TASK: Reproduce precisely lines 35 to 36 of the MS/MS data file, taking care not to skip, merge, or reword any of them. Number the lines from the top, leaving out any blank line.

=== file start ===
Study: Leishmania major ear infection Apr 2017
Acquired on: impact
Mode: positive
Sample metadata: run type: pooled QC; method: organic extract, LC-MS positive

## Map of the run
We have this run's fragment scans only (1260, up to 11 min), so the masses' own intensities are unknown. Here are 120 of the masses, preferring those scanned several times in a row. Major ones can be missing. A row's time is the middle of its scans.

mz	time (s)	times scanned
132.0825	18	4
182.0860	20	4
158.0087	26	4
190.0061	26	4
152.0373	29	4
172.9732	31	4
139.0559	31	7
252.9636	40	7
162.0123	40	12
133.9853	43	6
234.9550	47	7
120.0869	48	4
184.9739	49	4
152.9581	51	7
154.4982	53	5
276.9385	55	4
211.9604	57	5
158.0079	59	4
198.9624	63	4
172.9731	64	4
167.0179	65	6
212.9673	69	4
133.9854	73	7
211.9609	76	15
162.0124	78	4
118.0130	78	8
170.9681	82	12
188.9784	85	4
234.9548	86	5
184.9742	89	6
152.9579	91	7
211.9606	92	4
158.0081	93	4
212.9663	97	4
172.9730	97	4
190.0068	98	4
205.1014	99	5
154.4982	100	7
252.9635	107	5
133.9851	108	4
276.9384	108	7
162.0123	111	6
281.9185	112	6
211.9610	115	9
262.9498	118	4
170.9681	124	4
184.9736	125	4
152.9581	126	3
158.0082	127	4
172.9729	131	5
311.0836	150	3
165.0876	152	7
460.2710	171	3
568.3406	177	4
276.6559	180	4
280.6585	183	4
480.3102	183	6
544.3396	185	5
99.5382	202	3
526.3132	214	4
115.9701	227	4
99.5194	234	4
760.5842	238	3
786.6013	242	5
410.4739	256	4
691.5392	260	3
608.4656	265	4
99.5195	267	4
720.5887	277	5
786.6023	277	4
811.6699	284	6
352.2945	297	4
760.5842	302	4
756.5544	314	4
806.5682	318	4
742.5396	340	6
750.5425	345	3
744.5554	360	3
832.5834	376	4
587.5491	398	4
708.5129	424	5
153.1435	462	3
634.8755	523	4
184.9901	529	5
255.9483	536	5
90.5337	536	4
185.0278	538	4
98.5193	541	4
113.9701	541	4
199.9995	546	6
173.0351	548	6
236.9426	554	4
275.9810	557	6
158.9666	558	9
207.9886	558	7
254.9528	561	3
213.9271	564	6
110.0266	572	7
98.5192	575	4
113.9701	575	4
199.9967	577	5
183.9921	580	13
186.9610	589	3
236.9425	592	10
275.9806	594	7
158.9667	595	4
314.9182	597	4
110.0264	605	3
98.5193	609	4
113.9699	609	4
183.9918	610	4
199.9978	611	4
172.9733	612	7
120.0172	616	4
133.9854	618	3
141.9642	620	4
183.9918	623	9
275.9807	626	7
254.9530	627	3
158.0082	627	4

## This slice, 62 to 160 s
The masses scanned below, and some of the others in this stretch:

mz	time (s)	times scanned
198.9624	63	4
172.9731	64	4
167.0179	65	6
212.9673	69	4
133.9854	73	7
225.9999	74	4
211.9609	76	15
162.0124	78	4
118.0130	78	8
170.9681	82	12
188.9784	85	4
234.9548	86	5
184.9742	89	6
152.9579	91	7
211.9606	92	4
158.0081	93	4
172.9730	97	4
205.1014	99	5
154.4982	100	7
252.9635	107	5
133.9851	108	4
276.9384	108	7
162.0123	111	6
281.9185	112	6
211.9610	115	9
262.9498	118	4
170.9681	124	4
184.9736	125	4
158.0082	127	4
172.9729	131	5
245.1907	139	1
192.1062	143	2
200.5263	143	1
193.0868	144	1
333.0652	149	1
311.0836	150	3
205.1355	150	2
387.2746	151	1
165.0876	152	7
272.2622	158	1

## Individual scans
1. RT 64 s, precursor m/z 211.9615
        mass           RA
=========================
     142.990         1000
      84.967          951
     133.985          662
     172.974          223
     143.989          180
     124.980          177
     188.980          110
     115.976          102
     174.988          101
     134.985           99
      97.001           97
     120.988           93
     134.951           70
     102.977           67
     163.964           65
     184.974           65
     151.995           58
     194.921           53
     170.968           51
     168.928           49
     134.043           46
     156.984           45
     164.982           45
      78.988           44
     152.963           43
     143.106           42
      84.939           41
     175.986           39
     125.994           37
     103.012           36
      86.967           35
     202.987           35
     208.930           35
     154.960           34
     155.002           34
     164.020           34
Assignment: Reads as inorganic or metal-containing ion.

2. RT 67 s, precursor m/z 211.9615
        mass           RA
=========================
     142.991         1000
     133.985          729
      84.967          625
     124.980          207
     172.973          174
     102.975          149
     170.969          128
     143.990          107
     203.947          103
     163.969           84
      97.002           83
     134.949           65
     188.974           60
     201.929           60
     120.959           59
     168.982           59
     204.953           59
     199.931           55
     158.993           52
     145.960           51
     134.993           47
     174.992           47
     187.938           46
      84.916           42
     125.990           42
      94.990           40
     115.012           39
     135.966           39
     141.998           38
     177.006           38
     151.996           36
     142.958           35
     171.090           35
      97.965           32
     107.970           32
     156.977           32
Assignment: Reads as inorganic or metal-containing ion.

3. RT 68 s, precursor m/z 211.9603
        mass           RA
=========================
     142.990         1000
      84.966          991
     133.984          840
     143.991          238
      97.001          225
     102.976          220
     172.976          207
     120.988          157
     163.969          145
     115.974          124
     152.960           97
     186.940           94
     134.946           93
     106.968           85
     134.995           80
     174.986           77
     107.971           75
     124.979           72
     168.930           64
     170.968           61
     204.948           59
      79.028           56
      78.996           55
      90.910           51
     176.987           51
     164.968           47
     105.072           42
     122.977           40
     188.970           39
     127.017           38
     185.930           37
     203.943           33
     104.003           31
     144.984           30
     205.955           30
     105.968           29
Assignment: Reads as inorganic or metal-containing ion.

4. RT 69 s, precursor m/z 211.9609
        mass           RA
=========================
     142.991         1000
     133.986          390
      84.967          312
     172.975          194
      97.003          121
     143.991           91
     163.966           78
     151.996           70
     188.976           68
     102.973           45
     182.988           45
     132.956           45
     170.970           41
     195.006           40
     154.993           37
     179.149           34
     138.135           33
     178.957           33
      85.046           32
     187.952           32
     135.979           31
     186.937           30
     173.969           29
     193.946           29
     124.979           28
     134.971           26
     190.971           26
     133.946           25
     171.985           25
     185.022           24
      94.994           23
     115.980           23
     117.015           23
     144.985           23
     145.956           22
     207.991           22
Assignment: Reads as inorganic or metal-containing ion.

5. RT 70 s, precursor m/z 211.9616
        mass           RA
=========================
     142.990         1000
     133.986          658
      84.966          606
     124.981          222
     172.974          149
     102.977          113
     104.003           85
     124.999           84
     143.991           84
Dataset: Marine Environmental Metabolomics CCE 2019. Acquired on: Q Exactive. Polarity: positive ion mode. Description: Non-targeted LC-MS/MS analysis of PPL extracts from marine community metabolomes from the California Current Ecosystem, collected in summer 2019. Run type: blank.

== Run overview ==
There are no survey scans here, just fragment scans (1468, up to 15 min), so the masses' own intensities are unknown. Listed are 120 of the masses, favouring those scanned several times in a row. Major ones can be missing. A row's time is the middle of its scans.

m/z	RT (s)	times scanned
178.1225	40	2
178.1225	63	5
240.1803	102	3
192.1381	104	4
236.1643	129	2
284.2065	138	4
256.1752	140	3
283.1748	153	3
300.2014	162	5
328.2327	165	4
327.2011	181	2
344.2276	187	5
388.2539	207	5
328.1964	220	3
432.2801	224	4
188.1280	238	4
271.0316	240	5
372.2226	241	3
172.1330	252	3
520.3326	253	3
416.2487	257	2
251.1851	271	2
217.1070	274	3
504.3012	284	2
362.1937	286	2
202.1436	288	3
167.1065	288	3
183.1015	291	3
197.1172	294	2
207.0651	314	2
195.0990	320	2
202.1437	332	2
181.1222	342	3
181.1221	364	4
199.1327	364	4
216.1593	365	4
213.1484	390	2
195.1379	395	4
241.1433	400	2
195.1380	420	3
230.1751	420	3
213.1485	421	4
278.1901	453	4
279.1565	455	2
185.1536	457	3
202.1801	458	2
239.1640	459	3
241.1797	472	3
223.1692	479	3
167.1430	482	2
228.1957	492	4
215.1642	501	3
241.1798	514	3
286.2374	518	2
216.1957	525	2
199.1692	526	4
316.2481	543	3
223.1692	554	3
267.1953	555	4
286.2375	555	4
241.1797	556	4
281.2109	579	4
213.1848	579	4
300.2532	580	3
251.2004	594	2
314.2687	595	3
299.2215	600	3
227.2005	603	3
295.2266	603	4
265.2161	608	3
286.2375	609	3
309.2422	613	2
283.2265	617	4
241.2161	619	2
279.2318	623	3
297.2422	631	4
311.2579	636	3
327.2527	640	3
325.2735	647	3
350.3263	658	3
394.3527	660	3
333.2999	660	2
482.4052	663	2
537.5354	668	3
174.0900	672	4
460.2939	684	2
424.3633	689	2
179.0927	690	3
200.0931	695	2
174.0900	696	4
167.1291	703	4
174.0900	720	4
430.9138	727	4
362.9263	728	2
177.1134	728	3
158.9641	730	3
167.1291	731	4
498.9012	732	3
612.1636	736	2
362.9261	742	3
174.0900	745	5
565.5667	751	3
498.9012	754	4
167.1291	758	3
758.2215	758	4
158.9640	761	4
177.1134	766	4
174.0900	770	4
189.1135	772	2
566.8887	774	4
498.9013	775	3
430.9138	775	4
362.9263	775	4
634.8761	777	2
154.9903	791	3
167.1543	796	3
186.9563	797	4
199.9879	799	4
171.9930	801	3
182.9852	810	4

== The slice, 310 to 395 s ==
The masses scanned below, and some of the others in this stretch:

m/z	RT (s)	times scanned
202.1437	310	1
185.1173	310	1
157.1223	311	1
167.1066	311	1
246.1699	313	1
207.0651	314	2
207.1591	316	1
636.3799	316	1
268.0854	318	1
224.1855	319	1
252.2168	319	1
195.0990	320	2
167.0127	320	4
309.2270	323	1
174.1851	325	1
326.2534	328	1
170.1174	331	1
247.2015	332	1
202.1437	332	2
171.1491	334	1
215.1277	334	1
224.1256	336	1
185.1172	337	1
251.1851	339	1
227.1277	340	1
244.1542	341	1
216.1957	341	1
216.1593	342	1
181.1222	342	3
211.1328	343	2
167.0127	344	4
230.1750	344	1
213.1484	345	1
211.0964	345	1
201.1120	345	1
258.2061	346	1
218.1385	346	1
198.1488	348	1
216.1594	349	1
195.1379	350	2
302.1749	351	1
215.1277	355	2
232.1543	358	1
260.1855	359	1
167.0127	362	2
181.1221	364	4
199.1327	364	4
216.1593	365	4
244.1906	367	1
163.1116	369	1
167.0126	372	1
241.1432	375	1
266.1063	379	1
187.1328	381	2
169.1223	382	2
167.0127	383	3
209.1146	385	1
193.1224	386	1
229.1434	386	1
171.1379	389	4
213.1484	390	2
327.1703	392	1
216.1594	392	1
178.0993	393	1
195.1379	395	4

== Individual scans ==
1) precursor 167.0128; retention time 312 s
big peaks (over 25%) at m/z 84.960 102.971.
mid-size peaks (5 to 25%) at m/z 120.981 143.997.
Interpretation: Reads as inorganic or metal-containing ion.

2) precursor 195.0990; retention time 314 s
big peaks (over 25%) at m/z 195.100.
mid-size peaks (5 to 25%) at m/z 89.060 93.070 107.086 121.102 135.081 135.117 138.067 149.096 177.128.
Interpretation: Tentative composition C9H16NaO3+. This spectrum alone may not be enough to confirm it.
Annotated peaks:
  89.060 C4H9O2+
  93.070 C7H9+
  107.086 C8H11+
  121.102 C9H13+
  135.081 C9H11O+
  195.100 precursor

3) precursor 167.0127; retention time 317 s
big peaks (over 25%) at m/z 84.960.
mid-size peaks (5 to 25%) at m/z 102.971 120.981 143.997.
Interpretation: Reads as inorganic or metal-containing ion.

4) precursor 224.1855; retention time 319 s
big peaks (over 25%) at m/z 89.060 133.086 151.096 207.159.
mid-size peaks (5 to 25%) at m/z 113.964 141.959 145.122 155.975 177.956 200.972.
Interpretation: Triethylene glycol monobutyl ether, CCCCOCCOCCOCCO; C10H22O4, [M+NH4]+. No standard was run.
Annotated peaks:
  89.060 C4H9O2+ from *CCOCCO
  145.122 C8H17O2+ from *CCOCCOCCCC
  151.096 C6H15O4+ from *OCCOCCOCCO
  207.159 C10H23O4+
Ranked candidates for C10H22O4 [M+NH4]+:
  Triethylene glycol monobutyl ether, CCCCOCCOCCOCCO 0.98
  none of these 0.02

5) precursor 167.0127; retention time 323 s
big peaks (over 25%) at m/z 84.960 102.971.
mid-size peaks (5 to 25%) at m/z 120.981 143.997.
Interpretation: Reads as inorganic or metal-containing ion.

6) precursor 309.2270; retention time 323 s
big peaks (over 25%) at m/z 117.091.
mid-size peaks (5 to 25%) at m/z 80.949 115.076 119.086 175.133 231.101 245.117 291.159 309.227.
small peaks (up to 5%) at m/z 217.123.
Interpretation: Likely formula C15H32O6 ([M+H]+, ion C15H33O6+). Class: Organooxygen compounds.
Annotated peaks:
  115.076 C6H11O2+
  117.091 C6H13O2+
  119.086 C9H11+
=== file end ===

188.9784	85	4
234.9548	86	5